“It’s important to remember that the alternative to telehealth for many is not in-person care, it is no care because of barriers.”
—Marla Kaufman, MD
Dr. Marla Kaufman, Medical Director & Clinical Associate Professor, Puget Sound VA Hub Site, Telerehabilitation Enterprise Wide Initiative (TREWI), picked up the AAPMR session on teleRehab where Dr. Tapia left off, emphasizing some of the nuts and bolts of an actual teleRehab visit.
The most obvious question is how the physical exam can be completed. In such a hands-on specialty, it can be hard to imagine how video medical visits can work.
Some physiatrists have found ways to modify the exam, while others use a telepresenter—a medical professional such as a nurse or physical therapist who can conduct the physical tests on video. But when patients require frequent visits, particularly with mental health or pain issues in play, these visits can improve patient experience and compliance.
She also emphasized the importance of having procedures in place before initiating teleRehab in your practice. For example, how will you handle medical emergencies? A simple 911 call isn’t an option when the patient is remote from you. What about suicidality? How will you intervene when the patient is in a distant setting? Knowing how you will handle such situations ahead of time is the key to maintaining control of the circumstances, even when your patient is far away.
Other issues that may arise that you should have processes established before initiating teleRehab might include:
- Privacy concerns: Is the patient using a public computer or are family members around?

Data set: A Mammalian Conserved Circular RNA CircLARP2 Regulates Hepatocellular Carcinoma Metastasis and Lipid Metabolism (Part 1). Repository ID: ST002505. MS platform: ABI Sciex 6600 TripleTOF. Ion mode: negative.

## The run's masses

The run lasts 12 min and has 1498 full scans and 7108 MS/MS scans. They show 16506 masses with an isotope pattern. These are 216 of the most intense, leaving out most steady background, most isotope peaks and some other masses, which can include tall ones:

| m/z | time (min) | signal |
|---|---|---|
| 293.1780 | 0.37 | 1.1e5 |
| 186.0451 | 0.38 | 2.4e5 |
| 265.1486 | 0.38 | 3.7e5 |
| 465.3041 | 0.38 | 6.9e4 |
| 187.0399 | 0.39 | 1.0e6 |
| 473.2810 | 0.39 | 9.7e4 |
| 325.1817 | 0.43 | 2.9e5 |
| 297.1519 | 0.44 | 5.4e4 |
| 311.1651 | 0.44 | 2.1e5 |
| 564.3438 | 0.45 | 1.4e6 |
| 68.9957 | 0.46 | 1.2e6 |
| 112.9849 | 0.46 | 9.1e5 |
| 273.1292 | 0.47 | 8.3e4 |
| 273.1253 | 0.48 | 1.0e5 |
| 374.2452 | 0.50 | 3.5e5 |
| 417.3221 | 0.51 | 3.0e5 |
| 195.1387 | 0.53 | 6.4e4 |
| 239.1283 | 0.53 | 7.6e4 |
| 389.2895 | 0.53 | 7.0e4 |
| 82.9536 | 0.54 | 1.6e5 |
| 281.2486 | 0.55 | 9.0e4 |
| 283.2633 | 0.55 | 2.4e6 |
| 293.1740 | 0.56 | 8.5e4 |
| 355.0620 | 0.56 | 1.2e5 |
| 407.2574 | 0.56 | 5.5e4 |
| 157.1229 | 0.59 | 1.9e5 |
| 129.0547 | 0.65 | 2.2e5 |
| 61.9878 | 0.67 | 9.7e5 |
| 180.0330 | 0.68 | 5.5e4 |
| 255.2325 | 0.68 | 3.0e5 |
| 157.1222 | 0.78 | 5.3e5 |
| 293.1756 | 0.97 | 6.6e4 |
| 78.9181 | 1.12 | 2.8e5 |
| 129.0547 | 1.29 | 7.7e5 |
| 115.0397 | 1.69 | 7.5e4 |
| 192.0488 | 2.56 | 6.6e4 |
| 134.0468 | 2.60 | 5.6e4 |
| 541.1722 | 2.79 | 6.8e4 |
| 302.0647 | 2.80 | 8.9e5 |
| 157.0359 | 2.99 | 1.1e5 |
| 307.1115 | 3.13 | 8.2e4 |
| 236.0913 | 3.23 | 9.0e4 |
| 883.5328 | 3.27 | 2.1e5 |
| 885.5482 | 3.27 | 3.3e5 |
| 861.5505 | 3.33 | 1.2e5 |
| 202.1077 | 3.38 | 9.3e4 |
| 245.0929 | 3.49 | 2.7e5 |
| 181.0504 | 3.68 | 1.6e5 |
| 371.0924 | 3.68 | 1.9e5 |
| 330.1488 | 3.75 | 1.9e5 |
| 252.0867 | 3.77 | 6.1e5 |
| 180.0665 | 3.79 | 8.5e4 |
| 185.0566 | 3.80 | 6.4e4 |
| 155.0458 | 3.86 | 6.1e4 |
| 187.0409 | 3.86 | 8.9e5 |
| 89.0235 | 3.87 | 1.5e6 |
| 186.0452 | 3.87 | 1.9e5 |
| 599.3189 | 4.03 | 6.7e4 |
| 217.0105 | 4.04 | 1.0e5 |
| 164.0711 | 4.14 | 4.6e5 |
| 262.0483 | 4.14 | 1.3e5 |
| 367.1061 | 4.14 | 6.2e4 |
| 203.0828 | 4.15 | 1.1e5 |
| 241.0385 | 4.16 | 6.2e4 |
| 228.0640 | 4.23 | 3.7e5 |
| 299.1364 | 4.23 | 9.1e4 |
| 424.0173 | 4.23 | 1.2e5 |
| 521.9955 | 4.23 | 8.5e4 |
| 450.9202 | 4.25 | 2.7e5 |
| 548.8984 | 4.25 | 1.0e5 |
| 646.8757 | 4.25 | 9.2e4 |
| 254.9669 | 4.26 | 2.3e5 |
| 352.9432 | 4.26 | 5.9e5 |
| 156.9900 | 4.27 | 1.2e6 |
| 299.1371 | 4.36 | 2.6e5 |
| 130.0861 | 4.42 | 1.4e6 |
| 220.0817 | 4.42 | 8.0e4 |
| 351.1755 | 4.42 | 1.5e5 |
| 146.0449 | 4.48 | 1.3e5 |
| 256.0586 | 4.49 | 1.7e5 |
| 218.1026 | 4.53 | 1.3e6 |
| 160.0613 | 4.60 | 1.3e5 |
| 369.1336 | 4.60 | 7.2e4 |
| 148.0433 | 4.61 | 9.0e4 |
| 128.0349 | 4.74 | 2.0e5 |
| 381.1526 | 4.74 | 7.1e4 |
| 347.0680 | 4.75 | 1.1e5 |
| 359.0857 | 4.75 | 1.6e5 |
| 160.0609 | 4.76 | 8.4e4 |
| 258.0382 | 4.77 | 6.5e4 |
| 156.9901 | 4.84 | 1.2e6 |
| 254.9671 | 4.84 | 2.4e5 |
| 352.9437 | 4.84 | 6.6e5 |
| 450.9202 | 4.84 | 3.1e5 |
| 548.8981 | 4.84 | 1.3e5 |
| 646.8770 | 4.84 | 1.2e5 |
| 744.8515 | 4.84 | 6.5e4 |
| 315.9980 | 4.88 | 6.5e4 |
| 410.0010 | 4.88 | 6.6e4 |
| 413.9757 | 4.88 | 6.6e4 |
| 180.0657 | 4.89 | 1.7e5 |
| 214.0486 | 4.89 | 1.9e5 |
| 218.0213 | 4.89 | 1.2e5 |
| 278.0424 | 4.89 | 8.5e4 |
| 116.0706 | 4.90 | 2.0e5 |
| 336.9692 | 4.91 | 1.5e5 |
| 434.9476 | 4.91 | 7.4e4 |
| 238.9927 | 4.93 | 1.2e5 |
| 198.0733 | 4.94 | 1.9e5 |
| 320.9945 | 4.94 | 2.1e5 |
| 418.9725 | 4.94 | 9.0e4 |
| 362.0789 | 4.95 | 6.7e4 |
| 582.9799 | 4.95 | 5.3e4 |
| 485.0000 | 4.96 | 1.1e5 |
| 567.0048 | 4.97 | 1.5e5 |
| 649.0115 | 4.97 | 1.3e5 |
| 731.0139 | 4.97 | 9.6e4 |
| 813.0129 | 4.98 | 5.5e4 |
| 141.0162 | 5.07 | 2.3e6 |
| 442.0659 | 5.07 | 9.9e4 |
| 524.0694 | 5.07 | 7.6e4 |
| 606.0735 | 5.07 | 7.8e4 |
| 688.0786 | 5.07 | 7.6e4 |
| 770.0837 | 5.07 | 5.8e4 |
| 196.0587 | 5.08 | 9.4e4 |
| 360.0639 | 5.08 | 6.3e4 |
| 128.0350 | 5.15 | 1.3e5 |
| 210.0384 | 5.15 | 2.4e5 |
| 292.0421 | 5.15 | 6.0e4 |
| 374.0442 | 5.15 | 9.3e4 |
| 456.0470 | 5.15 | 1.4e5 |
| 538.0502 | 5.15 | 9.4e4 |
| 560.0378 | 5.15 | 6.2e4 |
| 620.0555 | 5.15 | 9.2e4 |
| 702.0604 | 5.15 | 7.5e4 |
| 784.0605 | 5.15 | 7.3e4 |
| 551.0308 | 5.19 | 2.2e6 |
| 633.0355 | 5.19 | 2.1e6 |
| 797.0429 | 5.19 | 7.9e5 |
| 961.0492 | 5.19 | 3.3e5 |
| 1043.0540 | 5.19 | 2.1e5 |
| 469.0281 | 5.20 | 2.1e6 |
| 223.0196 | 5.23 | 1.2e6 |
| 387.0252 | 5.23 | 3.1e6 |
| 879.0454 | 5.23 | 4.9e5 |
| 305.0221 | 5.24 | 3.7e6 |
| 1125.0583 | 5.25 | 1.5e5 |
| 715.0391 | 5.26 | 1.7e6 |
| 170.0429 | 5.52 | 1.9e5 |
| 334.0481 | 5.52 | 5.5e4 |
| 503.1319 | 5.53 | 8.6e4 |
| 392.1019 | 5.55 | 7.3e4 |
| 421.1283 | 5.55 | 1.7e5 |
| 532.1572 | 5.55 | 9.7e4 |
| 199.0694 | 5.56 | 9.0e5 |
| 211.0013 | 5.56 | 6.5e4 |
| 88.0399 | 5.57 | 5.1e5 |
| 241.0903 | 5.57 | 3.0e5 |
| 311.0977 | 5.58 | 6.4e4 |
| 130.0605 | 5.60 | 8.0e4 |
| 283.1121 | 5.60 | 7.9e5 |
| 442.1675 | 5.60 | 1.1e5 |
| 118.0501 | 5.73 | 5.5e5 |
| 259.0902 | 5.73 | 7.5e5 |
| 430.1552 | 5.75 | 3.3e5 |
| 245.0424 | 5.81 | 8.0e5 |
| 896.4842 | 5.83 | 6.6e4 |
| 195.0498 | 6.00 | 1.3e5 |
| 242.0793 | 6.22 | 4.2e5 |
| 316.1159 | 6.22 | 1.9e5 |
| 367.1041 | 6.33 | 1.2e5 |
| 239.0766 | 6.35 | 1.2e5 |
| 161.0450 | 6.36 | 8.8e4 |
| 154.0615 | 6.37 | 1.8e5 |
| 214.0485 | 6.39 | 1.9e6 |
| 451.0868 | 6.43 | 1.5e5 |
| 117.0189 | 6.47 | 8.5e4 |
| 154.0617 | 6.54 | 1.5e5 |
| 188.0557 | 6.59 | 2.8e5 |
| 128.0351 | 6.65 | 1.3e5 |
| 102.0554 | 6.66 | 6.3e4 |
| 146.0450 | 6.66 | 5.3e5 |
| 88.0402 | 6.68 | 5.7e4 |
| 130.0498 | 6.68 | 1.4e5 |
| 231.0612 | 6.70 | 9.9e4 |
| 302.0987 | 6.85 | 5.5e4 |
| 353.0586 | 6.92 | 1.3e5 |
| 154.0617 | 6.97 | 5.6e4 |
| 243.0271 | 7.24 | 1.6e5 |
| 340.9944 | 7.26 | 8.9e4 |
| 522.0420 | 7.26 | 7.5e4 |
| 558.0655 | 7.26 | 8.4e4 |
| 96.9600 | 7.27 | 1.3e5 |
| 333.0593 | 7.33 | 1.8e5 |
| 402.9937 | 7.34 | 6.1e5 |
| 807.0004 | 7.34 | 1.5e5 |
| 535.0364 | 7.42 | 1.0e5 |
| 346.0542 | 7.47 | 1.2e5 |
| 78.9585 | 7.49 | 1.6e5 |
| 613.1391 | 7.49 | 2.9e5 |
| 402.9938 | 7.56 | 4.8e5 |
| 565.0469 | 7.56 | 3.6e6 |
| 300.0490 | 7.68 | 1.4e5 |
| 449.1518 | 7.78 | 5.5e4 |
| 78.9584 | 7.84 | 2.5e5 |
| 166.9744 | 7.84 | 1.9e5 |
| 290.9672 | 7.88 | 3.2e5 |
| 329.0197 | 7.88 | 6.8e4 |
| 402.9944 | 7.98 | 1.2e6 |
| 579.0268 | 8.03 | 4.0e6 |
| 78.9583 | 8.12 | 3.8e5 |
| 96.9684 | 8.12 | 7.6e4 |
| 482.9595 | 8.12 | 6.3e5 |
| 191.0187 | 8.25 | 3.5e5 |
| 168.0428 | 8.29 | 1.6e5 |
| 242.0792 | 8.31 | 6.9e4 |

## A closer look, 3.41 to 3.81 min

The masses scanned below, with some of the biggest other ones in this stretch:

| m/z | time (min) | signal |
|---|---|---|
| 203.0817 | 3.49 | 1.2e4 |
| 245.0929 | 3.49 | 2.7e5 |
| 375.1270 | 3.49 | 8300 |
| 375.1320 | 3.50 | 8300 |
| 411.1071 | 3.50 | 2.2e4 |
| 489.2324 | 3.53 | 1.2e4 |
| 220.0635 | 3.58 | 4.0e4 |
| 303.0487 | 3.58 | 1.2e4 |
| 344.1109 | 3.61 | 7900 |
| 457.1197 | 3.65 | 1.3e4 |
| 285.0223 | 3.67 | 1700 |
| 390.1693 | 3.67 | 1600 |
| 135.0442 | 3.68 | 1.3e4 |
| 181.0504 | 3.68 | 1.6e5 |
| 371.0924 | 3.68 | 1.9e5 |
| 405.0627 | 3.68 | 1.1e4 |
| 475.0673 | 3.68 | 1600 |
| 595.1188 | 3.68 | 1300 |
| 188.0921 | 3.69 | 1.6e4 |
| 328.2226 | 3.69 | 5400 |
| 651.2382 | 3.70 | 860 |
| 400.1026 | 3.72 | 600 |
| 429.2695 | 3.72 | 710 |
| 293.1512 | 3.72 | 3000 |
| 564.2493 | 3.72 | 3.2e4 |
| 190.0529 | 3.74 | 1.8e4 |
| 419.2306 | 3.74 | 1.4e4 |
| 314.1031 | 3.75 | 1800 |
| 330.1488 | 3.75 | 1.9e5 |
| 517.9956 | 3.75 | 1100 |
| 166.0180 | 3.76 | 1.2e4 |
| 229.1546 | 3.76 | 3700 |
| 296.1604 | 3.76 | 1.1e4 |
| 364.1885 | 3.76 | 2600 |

- Distracted patients: Is your patient able to give full attention to the appointment when not in a typical exam room?
- Abnormal medical findings: How will you further investigate when the exam doesn’t proceed as expected?
- Patient not treating it like a real visit: Do you have patient buy-in for this method of care?
There are also ethical considerations to keep in mind as you consider how teleRehab fits into your doctor bag.
The Ryan Haight Online Pharmacy Consumer Protection Act of 2008 was created after a young man used controlled substances prescribed via telemedicine to commit suicide. According to the act, the physician must conduct an initial in-person medical visit before prescribing controlled substances, and they must follow-up with in-person visits at least every 24 months, even if telemedicine visits happen regularly. In addition, a wise physician will have their own policies in place and heed those of their institution when it comes to how controlled substances will be prescribed and their use monitored.
Another ethical issue is how to share difficult news with patients. One doctor chose to share upsetting news with a patient via video chat and made the New York Times. The use of telemedicine shouldn’t be allowed to remove the human touch from medicine.
These issues should prompt careful consideration about the ethical best practices you will follow if you incorporate teleRehab into your practice
With that in mind, Mary Matsumoto, MD, Assistant Professor at the University of Minnesota, and Joel Scholten, MD Director, Physical Medicine & Rehabilitation for the Department of Veterans Affairs in Washington, D.C., outlined the many opportunities that teleRehab has to add value to the care that the physiatrist provides. In addition to basic follow-up care for things such as medication titration and imaging review, it can also be used to facilitate collaboration between interdisciplinary teams and to improve access to specialists. It can also help improve attendance at family team meetings when key members might not otherwise be able to attend due to other obligations such as work.
No one can predict every issue that may arise with the use of technology in a new setting. So, Kaufman recommends reviewing, revising, and being flexible while continuing to establish best practices. Use the literature and the experience of other providers to best understand the evidence that does exist.
With care and planning, teleRehab can improve quality and access to care while maintaining the safety of patients and protecting their best interests.